KEARNEYSVILLE, W. Va. (WDVM) — Just last month in August, the covered pavilions and buildings at the Jefferson County Fairgrounds were full of animals and exhibits. Now, they’ve been transformed into an art lover’s dream for the 45th Mountain Heritage Arts and Crafts Festival.
Heather McIntyre, the Executive Director of the Mountain Heritage Arts and Crafts Festival, is overjoyed to welcome shoppers and vendors back to the Jefferson County Fairgrounds after the festival was unable to run last year.
“We’re just grateful and thankful to everybody that comes to the festival to help support the vendors and artisans because of last year they could not have any festivals and it was very hard for them,” McIntyre said.
This year, around 130 vendors traveled from 13 states with artists coming from as far as California to closeby in the 4-state area. Shoppers can browse through handmade furniture to blown glass, as well as pottery, leather goods, metal sculptures, and even scarves and wreathes. McIntyre says there is something for everyone.
Kathy and Max Whitley have been vendors at the Mountain Heritage Arts and Crafts Festival for almost 30 years. Kathy makes and paints pottery while her husband fashions leather goods back in their home state of North Carolina. The couple sets up their booths next to each other. Even though the creative couple has made the trip back to Kearneysville for almost three decades, they still look forward to the festival each year.
“Well, it’s the people! They come from D.C. and Baltimore, from Pennsylvania, New Jersey, all around just come up here for this festival,” Max explained. “It’s got a great reputation. It’s one of the top 200 shows in the nation, a good place to see people work on their craft.”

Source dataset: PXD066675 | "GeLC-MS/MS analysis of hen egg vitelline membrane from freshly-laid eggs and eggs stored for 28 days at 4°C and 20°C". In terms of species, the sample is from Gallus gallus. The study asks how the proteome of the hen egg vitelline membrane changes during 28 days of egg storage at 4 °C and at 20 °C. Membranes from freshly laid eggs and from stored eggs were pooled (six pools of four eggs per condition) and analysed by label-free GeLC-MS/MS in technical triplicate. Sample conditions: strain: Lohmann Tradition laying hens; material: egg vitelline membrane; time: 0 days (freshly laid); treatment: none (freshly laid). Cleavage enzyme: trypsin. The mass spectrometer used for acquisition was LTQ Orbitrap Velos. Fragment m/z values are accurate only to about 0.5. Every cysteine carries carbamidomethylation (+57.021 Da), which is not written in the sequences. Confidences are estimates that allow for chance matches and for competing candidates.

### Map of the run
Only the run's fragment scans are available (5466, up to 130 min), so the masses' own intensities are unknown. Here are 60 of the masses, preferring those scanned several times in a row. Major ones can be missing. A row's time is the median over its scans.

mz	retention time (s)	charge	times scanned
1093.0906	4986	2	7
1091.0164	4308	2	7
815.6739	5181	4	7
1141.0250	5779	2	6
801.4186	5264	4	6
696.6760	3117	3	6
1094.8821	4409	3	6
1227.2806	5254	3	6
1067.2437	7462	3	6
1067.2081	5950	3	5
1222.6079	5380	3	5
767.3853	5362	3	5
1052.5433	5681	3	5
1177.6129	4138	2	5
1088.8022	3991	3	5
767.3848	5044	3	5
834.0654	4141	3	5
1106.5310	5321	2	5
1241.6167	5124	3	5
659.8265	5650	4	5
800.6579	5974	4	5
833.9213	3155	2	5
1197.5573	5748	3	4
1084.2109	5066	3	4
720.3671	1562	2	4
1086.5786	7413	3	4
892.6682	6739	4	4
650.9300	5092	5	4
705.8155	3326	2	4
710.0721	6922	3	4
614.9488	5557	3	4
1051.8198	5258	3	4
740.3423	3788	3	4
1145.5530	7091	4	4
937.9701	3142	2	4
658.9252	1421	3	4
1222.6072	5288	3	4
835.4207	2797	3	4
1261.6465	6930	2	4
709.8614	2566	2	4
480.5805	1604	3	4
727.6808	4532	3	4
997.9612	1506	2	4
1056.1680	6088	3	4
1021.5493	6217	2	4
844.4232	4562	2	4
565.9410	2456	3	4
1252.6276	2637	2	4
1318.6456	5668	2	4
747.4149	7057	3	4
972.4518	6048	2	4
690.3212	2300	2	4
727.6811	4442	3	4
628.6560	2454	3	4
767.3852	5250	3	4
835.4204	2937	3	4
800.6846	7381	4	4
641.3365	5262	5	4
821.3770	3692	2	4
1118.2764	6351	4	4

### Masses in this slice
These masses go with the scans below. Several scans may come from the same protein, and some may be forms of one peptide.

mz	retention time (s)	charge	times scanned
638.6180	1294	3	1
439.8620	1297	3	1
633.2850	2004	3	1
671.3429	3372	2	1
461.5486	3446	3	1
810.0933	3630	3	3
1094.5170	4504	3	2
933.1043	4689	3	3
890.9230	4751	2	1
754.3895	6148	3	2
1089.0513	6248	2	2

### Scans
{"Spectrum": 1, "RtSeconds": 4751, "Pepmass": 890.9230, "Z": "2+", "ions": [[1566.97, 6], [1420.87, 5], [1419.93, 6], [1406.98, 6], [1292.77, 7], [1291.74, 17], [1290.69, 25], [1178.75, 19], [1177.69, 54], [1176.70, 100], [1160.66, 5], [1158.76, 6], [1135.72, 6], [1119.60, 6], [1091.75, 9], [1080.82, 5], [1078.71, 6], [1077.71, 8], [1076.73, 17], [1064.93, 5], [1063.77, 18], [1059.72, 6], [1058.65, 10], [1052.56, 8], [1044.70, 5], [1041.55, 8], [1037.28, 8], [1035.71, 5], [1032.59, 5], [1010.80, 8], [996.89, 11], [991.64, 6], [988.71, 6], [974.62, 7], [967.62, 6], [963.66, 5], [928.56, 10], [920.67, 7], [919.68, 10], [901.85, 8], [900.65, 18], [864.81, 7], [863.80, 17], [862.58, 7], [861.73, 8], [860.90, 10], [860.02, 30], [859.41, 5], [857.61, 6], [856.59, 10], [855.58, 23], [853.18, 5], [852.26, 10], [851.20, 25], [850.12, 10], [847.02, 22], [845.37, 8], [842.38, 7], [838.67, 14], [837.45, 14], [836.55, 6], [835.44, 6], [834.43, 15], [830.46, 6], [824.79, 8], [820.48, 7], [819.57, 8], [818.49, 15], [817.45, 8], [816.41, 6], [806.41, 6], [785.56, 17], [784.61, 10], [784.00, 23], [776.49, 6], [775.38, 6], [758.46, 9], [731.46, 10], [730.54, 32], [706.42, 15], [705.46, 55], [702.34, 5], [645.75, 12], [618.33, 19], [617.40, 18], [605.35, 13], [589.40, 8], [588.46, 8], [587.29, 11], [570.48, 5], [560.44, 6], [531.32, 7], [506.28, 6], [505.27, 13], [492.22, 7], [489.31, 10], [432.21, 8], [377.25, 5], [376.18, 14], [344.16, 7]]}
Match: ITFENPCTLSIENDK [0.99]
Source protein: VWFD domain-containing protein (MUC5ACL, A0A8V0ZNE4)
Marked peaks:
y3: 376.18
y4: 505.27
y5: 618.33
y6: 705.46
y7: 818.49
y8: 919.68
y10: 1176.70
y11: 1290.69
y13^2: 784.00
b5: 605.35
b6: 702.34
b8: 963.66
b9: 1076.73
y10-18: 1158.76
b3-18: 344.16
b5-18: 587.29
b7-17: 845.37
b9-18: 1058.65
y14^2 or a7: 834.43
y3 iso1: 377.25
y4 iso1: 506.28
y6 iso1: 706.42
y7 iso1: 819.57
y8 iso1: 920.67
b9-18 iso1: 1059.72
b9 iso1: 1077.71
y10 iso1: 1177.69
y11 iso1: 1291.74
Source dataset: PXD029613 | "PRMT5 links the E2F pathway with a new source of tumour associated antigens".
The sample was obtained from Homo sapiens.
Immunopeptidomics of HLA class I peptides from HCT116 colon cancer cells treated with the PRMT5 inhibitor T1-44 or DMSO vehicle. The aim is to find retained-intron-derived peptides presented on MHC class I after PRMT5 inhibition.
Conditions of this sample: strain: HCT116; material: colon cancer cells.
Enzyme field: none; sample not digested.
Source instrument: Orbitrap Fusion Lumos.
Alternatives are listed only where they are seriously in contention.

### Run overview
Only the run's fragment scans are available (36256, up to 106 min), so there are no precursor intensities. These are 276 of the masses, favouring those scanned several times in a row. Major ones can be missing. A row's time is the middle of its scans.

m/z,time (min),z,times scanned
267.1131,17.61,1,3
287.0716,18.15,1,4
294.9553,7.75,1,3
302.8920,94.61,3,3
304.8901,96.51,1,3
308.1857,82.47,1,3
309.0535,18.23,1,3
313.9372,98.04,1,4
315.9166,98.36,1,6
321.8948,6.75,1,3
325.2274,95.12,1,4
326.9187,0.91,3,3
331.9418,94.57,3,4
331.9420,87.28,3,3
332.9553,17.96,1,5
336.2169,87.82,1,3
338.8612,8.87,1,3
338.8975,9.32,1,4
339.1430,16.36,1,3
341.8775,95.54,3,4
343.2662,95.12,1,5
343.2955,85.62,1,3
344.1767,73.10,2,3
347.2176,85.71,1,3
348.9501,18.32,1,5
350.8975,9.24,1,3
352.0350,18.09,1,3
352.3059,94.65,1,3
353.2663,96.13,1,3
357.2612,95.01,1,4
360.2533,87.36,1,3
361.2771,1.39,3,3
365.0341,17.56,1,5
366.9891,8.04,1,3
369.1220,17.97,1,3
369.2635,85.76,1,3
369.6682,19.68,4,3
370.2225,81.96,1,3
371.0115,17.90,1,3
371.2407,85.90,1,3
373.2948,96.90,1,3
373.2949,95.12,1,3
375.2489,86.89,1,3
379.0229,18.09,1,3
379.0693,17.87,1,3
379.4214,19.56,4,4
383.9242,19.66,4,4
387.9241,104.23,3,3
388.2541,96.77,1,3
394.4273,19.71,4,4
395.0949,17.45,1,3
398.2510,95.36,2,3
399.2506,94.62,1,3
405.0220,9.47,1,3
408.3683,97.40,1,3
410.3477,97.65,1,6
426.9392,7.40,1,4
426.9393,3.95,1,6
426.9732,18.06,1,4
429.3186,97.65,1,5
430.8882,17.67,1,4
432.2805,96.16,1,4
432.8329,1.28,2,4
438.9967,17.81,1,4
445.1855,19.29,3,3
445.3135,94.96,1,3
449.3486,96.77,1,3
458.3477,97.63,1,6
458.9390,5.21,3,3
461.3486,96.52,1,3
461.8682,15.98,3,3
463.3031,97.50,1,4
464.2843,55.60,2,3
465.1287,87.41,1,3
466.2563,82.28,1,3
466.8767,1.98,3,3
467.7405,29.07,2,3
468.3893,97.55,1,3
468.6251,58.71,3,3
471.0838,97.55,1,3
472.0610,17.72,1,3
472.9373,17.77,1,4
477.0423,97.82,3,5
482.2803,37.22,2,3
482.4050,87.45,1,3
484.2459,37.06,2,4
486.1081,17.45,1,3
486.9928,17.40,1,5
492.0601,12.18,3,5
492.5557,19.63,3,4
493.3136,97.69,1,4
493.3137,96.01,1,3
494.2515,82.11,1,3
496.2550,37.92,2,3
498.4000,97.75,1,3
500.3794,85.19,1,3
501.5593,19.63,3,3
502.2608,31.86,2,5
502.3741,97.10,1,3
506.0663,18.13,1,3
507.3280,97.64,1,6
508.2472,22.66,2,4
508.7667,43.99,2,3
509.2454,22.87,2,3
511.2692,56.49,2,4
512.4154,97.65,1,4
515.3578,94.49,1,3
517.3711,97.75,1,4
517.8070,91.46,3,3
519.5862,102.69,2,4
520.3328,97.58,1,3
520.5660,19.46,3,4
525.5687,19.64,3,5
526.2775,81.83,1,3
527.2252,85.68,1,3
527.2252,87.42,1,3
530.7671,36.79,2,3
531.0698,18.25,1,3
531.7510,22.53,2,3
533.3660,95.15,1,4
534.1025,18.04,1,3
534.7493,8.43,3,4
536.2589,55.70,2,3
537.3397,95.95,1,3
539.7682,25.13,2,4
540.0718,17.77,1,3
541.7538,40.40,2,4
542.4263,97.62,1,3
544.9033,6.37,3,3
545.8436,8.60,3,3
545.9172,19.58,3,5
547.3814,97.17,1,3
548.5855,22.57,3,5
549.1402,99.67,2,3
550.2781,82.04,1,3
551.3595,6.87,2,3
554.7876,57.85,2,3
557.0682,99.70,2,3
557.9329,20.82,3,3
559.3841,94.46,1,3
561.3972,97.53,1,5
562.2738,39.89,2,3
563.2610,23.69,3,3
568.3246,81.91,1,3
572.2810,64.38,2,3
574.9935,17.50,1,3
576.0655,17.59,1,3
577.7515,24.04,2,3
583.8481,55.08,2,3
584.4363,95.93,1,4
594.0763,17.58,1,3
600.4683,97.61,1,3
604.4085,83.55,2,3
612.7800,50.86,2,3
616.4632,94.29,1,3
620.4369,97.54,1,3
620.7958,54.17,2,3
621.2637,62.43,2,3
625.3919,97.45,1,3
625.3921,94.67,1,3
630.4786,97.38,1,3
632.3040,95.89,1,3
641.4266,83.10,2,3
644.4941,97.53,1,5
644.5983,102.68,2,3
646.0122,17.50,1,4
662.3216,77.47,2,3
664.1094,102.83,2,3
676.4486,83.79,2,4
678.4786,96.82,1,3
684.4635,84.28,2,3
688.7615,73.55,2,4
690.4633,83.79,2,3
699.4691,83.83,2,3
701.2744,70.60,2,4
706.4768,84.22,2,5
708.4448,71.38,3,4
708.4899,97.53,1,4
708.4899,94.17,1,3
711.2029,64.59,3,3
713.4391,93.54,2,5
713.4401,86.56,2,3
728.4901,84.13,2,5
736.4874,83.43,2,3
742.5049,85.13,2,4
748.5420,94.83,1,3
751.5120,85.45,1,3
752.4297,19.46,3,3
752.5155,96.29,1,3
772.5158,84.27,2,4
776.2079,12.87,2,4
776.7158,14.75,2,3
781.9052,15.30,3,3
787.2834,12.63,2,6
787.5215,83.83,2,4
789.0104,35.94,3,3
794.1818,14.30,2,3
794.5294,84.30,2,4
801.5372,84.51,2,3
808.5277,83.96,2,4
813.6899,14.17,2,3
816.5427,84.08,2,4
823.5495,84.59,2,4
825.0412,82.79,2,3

The Mountain Heritage Arts and Crafts Festival features more than just artists and their handmade creations. The festival is also home to the Gourmet Market where vendors offer a variety of goods like roasted nuts, olive oils, and different sauces and spreads that can be used in a myriad of ways. Some vendors even allow shoppers to sample their tasty offerings.
Erin Valasek, the owner and founder of Mountaineer Popcorn Company, was excited to bring her Shepherdstown storefront down to the fairgrounds. Neither Valasek nor her products had to travel far to get to the festival as the corn kernels used for her flavored popcorn are grown just a stone’s throw away from the fairgrounds at Town and Country Nursery in Kearneysville. Valasek hopes people will not overlook the Gourmet Market this weekend as they are walking around the festival.
“When people think of the arts and crafts festival, they think of all of the handmade goods, but we have the Gourmet Market too,” Valasek explained. “There’s hot cocoa beef jerky, sauces, sauces, it’s a hit for people to walk through the gourmet market.”
The Mountain Heritage Arts and Crafts Festival will also feature live music and local food trucks throughout the festival. A full list of artists and vendors can be found on the Mountain Heritage Arts and Crafts Festival website.